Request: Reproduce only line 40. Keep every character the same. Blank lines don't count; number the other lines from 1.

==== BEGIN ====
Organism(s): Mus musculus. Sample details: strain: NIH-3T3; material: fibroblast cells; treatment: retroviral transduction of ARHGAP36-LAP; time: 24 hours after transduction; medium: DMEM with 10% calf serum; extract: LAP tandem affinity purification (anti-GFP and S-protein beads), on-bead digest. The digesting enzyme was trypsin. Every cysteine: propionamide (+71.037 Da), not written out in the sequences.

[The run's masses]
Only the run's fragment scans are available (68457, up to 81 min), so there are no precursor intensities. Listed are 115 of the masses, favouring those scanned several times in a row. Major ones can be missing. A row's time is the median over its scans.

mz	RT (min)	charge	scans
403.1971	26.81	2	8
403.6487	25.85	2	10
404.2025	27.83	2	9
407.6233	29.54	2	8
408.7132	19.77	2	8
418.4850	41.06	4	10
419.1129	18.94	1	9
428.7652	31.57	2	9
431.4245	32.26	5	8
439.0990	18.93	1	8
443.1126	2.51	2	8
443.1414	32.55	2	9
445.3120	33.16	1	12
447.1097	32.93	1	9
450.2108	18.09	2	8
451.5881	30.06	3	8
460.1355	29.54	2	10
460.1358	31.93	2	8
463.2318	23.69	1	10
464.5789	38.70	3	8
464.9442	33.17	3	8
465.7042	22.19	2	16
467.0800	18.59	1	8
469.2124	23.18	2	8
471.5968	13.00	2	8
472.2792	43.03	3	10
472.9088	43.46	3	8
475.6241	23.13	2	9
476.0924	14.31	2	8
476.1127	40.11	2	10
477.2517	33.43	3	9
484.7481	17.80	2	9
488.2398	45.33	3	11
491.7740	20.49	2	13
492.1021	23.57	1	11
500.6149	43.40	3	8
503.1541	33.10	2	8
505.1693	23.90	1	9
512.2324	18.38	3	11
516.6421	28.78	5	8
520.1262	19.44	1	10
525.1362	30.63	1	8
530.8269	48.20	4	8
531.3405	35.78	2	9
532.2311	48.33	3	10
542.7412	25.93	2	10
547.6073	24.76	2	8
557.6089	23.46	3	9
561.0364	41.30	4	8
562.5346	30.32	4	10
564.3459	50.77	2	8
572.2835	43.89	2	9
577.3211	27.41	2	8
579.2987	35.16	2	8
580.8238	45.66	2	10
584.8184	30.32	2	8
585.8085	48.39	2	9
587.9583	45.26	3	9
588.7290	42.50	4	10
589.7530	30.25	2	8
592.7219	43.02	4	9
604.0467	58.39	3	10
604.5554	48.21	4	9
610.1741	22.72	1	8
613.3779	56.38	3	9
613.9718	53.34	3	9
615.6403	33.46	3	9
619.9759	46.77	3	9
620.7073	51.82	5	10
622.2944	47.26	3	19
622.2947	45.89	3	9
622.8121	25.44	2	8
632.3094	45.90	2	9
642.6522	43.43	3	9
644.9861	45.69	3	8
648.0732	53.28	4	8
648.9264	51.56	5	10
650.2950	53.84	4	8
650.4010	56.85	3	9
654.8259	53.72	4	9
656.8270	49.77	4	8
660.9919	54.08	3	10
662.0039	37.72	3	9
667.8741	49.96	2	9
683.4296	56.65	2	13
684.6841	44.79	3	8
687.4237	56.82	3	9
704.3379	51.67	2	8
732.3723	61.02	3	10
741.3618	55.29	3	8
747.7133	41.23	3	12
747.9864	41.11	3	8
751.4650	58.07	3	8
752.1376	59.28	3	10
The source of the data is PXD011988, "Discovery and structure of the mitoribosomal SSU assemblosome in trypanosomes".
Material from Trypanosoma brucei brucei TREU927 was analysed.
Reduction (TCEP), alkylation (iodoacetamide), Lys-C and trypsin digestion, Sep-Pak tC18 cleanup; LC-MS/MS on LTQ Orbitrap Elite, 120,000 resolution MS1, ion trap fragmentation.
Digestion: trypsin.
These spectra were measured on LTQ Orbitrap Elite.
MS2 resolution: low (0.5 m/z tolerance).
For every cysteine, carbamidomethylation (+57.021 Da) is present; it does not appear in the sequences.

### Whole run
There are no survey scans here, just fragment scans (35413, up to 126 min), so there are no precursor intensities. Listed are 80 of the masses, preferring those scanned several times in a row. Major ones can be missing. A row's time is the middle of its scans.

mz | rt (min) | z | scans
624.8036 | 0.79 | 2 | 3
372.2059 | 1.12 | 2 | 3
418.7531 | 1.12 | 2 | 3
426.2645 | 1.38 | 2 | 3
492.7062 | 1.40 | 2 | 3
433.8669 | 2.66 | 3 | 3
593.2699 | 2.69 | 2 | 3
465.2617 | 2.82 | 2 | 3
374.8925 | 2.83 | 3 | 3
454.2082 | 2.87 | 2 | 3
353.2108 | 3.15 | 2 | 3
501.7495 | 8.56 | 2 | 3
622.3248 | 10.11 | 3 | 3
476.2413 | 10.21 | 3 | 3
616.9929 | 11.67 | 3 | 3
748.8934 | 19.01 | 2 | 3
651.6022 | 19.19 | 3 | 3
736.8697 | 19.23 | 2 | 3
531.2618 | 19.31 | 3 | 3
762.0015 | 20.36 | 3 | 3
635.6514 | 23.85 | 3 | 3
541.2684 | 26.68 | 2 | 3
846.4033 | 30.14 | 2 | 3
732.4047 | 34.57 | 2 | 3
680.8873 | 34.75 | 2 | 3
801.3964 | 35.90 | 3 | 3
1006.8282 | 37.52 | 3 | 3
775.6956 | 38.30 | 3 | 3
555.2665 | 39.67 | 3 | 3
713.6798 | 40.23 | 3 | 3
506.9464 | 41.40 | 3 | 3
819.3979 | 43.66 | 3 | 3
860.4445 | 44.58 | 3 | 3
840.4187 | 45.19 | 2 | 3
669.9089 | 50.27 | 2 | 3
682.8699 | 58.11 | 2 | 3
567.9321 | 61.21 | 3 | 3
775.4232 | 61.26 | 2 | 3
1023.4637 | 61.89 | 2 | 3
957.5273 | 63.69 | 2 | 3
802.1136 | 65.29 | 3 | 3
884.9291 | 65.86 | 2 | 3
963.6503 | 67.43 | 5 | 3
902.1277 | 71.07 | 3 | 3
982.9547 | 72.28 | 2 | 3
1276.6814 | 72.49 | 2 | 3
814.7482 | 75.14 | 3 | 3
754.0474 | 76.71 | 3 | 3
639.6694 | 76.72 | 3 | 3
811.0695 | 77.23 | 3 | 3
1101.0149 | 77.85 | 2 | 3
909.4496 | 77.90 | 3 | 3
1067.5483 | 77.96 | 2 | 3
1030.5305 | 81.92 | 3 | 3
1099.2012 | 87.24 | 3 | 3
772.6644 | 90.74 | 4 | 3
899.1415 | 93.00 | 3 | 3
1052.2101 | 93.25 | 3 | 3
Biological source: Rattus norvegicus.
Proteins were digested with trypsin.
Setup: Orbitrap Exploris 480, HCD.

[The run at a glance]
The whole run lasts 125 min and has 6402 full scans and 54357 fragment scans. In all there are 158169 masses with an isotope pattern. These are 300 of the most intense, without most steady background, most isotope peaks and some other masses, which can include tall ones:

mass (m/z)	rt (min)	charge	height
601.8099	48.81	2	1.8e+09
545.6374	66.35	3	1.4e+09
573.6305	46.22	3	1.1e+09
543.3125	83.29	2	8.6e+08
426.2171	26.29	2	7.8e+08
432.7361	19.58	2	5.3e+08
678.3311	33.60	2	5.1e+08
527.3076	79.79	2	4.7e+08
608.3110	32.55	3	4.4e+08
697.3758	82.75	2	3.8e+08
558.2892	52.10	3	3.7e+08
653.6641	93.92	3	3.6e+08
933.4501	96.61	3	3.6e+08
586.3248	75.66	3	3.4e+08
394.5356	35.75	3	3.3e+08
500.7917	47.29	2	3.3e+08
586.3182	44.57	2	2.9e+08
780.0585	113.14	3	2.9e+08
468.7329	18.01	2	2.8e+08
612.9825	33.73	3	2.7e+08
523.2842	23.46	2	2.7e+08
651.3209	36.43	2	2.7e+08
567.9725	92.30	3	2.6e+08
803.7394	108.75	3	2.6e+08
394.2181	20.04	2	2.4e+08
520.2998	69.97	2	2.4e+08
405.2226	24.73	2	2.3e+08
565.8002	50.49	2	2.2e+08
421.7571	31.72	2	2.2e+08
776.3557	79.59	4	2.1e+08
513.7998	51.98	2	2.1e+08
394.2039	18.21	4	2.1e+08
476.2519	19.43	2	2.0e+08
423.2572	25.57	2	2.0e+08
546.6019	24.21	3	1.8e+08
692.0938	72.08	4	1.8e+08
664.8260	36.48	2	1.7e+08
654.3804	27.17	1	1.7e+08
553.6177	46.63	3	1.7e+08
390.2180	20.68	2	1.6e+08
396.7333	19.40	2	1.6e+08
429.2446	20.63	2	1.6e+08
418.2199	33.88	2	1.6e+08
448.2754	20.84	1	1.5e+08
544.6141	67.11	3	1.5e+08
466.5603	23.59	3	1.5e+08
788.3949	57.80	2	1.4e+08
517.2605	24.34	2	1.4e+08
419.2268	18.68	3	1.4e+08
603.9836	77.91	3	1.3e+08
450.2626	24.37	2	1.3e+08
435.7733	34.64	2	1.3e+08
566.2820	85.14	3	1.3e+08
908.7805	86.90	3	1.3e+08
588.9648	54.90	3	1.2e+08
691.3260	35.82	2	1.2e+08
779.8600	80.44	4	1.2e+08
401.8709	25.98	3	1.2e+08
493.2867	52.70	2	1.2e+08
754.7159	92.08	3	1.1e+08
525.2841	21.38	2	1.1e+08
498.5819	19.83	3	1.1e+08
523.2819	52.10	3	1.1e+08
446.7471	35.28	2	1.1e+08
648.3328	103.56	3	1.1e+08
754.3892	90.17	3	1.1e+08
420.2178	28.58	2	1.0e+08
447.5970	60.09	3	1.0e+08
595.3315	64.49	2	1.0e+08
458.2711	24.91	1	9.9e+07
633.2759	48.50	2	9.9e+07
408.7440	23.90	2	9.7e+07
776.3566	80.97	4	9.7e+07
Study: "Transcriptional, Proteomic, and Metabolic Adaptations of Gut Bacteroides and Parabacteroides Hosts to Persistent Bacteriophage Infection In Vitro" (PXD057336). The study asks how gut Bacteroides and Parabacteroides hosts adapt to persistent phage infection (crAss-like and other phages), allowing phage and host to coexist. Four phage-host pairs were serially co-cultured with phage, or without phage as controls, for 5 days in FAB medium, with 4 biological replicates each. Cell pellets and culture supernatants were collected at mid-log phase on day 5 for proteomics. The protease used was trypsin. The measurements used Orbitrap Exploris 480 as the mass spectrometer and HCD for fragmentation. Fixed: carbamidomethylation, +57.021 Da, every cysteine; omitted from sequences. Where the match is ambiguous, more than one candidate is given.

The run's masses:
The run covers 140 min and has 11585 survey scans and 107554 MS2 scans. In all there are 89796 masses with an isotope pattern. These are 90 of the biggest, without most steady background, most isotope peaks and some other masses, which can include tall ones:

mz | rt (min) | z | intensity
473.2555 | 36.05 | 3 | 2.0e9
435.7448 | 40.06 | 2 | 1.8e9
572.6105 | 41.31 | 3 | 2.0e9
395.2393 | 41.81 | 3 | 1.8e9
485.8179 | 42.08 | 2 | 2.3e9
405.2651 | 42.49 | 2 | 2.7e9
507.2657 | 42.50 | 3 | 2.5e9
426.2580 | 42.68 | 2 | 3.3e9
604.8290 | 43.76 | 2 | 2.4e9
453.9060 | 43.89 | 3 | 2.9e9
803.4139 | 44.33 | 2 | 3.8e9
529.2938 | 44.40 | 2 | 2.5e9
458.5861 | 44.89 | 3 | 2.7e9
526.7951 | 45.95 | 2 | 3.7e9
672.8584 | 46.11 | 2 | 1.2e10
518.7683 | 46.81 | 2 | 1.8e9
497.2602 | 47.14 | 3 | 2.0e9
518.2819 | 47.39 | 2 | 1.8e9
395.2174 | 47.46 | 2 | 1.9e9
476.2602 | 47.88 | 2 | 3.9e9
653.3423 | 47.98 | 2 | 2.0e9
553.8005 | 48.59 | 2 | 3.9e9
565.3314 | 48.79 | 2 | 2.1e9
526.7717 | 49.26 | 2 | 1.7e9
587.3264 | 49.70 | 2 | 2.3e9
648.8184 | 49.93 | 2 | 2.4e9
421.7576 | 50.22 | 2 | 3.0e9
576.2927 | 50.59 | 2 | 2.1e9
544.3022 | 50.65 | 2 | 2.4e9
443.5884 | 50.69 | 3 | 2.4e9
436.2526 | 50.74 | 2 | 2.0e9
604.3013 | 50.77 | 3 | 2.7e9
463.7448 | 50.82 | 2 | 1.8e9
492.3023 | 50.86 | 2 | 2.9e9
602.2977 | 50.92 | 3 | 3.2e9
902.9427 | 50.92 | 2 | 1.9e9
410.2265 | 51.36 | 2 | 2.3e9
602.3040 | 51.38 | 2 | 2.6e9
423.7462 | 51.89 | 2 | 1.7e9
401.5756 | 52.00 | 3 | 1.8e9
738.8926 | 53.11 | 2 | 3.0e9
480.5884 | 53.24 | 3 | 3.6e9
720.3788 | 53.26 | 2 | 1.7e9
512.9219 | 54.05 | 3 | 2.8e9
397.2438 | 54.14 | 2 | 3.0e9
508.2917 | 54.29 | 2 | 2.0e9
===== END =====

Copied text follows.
500.6149	43.40	3	8